Hope for this country resides in its children. As one school shooting after another fades from popular memory, our children are speaking out and are organizing. They are the victims of the society they are growing up in, and they are demanding change. They ask to be safe in their schools. And in their homes. And in their world.
Our leaders are so sorry each time a school shooting happens and are so eager to utter words of comfort, to praise the bravery of responders, to admire the spirit and resilience of the American people. Our TVs are filled with pictures and details of the horrors and the emotional suffering of children and parents and school personnel who are victims of these atrocities. It has become a publicity heyday every few months.
Let’s tell our leaders we don’t want their ever-ready heartfelt expressions of sympathy and encouragement; let’s turn off our TVs and social media, and demand a real look at a society where these things are becoming commonplace.
To our leadership: Please, tell it like it is! How many more sad days will it take to face the real problem of school shootings in this country? It’s easy to say, “It’s terrorism,” “It’s guns,” “It’s mental health.” Obviously these are toxic ingredients that have escalated in recent years, and they must be addressed now. But from a wider perspective, shouldn’t we also address whether they are symptoms of the kind of society we have become.
To begin, let’s ask some questions:
1. Do we understand the many influences both biologic and environmental affecting our young people as they are growing up?
2. Do they have the help and support needed at various stages of their development?
3. What are we teaching our children about how to live and how to solve problems?
Then, let’s tell our leaders: you are responsible to us, the people of this country; you are responsible for the general welfare; you are responsible for the example you are giving to our children and to all of us. Yes, we are responsible, too, but you have the prominence and the power.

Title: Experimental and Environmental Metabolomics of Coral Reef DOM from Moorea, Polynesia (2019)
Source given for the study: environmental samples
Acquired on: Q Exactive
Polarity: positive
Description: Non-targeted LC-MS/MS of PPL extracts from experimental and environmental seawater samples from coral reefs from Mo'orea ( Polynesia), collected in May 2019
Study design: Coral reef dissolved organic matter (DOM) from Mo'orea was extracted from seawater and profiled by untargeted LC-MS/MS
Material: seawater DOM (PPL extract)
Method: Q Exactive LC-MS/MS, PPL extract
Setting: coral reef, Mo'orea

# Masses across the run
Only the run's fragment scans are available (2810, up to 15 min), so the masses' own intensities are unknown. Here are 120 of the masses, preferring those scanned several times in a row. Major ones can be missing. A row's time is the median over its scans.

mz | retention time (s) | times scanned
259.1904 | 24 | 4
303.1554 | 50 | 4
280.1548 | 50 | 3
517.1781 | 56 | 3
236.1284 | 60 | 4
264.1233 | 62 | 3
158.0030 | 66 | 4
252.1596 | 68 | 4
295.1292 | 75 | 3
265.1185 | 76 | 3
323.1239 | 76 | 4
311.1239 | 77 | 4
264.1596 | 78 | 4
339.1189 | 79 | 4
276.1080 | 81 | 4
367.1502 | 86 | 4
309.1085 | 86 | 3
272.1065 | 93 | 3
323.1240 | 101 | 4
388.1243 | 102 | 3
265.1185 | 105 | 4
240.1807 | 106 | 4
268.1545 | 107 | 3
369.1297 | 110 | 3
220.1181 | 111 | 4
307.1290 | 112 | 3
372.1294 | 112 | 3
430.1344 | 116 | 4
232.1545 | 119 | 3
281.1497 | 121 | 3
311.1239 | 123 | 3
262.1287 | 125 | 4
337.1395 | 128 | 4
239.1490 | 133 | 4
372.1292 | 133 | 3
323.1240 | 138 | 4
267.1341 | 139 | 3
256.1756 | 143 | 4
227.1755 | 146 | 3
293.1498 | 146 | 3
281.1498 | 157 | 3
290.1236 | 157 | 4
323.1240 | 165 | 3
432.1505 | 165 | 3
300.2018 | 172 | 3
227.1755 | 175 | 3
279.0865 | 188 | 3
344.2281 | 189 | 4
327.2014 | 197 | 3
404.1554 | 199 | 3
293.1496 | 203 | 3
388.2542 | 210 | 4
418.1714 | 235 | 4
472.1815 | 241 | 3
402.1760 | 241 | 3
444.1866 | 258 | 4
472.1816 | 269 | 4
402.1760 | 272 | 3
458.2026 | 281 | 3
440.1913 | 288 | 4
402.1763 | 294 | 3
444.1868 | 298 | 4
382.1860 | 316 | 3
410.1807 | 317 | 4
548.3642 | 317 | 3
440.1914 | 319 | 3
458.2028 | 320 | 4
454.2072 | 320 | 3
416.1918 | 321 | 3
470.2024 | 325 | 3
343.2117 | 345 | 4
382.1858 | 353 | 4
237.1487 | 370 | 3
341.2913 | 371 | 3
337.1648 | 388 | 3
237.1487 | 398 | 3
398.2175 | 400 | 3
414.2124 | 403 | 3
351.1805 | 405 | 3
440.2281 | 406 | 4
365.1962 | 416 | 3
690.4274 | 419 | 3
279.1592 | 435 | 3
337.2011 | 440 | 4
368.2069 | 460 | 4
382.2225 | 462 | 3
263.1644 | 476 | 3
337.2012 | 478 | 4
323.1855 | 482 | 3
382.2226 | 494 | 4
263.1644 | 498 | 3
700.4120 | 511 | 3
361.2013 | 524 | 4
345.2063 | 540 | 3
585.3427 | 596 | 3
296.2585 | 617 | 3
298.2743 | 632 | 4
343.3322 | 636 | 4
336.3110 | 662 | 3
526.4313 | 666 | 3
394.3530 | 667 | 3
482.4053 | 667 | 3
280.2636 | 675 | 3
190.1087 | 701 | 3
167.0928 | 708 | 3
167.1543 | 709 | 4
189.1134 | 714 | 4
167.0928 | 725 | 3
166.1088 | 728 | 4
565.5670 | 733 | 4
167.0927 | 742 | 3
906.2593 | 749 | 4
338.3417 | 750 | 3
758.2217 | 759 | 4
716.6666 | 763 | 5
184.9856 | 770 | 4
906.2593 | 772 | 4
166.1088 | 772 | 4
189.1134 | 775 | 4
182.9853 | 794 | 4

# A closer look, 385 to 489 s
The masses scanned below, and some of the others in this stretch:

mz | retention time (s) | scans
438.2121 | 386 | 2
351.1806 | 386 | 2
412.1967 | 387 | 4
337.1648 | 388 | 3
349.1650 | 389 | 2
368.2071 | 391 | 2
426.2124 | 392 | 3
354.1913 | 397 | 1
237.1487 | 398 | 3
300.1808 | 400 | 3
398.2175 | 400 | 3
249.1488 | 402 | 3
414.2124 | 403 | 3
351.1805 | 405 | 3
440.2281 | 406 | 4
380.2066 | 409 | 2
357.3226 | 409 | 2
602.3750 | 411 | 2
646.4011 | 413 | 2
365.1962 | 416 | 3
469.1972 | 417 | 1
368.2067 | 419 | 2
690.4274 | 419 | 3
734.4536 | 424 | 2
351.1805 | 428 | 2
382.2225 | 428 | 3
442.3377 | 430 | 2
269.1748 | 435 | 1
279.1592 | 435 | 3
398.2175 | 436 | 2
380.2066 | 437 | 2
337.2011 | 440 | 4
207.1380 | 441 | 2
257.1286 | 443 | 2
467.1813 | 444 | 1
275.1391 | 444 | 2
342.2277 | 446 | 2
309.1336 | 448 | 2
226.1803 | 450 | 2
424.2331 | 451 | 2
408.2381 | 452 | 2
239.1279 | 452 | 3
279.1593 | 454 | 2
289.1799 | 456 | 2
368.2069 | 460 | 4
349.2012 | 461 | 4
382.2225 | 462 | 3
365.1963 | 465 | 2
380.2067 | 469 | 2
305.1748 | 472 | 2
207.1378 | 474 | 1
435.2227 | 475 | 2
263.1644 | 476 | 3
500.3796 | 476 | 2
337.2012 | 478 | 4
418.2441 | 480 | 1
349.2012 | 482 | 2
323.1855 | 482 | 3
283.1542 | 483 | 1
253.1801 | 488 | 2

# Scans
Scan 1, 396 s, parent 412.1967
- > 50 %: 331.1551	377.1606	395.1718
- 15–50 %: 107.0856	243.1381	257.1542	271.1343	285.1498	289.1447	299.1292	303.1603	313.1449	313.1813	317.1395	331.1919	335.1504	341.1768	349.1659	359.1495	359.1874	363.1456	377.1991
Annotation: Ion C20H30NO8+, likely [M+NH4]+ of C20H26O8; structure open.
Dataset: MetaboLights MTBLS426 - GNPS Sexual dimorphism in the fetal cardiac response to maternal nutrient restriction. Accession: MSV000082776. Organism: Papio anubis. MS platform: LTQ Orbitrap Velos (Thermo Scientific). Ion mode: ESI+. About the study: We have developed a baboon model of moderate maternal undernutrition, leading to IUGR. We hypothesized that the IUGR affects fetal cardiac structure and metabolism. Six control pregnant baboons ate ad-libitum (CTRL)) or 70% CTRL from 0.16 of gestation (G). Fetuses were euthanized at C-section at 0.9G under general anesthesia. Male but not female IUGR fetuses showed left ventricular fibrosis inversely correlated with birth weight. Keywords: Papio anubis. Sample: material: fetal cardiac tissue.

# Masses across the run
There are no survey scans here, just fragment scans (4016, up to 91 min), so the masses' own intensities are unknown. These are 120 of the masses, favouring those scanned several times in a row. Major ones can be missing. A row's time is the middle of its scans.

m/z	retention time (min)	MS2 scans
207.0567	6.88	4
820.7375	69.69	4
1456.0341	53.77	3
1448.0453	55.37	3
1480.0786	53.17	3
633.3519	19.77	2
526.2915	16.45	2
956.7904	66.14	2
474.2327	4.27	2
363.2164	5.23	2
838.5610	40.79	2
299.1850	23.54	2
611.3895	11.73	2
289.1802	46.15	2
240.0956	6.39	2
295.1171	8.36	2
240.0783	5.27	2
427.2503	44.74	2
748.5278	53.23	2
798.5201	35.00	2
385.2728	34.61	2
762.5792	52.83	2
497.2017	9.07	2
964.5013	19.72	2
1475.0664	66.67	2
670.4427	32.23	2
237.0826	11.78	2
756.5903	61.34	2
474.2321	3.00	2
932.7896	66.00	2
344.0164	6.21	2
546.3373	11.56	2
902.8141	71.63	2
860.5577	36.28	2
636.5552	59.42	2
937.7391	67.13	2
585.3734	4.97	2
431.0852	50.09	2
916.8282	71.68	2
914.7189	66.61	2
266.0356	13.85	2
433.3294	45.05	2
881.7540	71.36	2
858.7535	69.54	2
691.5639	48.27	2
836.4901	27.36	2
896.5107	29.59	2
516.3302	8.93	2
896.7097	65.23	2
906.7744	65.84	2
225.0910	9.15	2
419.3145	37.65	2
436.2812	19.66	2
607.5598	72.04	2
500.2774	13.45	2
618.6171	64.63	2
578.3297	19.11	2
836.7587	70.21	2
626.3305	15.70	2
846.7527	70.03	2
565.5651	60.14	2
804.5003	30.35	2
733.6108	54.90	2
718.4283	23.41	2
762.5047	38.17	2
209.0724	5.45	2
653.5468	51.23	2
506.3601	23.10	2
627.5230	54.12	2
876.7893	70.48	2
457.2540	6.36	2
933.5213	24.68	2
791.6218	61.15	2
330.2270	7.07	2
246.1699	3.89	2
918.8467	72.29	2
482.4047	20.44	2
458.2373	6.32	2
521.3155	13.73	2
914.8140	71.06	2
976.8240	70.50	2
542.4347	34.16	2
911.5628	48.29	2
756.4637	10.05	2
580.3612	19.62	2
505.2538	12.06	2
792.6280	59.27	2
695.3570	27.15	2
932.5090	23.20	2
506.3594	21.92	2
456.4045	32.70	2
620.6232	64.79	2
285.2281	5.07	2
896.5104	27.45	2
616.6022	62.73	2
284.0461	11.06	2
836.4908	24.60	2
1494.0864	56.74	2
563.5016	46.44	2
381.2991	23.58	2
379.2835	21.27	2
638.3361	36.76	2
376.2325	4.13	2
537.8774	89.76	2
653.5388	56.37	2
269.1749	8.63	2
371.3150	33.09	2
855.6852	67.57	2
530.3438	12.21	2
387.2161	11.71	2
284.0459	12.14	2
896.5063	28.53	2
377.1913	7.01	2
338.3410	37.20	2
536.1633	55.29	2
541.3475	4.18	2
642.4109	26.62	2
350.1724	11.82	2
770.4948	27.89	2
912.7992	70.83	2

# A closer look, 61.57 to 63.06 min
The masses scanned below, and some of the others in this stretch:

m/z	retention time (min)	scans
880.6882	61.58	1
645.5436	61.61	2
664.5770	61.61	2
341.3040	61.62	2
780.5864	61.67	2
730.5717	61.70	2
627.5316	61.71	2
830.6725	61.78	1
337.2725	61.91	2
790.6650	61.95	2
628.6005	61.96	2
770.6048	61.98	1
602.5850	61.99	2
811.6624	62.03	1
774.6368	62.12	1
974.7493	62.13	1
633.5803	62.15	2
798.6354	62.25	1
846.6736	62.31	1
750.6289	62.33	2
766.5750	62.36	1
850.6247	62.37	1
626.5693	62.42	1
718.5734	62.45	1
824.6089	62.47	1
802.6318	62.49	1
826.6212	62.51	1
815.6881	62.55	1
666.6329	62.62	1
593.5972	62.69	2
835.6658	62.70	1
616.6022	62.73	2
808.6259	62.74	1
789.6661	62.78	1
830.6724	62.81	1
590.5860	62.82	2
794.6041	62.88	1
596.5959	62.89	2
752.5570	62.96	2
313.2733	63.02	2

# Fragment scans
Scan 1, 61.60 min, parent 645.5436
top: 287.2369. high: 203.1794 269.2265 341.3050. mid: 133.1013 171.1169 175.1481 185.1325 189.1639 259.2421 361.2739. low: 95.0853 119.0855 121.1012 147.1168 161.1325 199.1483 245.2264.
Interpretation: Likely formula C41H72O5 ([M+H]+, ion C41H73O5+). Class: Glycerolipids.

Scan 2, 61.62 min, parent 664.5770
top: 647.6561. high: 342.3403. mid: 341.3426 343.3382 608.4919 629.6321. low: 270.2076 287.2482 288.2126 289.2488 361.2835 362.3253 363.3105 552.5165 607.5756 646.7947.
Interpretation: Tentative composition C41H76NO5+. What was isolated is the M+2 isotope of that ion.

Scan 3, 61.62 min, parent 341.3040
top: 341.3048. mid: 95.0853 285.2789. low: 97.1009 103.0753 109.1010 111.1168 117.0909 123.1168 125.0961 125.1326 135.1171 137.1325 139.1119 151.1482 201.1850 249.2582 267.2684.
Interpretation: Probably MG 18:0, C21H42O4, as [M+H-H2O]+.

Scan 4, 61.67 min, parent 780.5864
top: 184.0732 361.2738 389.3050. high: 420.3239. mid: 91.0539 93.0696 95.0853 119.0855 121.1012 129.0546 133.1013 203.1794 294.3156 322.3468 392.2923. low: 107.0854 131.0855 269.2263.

So we expect you to actually do something, to tackle the problems in our society. You could start by examining how you are contributing to these problems. Are people’s, especially families’ basic needs being met? Are you exhibiting qualities like honesty, compassion, generosity, civility, moral fortitude that can be influential and make for a good society? How are you dealing with the many domestic and world problems? Are you employing violence or non-violence to solve these problems?
So we ask you, count yourselves in when these massacres unfold.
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You set the stage that especially the young respond to, either following the example or rebelling against it.
Many people, especially the young, are turned off or angry with government and with life as they are experiencing it. So listen up, and deal with the “holistic” as well as the immediate problem of mass killings.
It might take some time, but if you lead in a new direction, people will follow. Then maybe the problems of mental health, guns, and terrorism will fade away.
• Sally McMillan lives in Iowa City.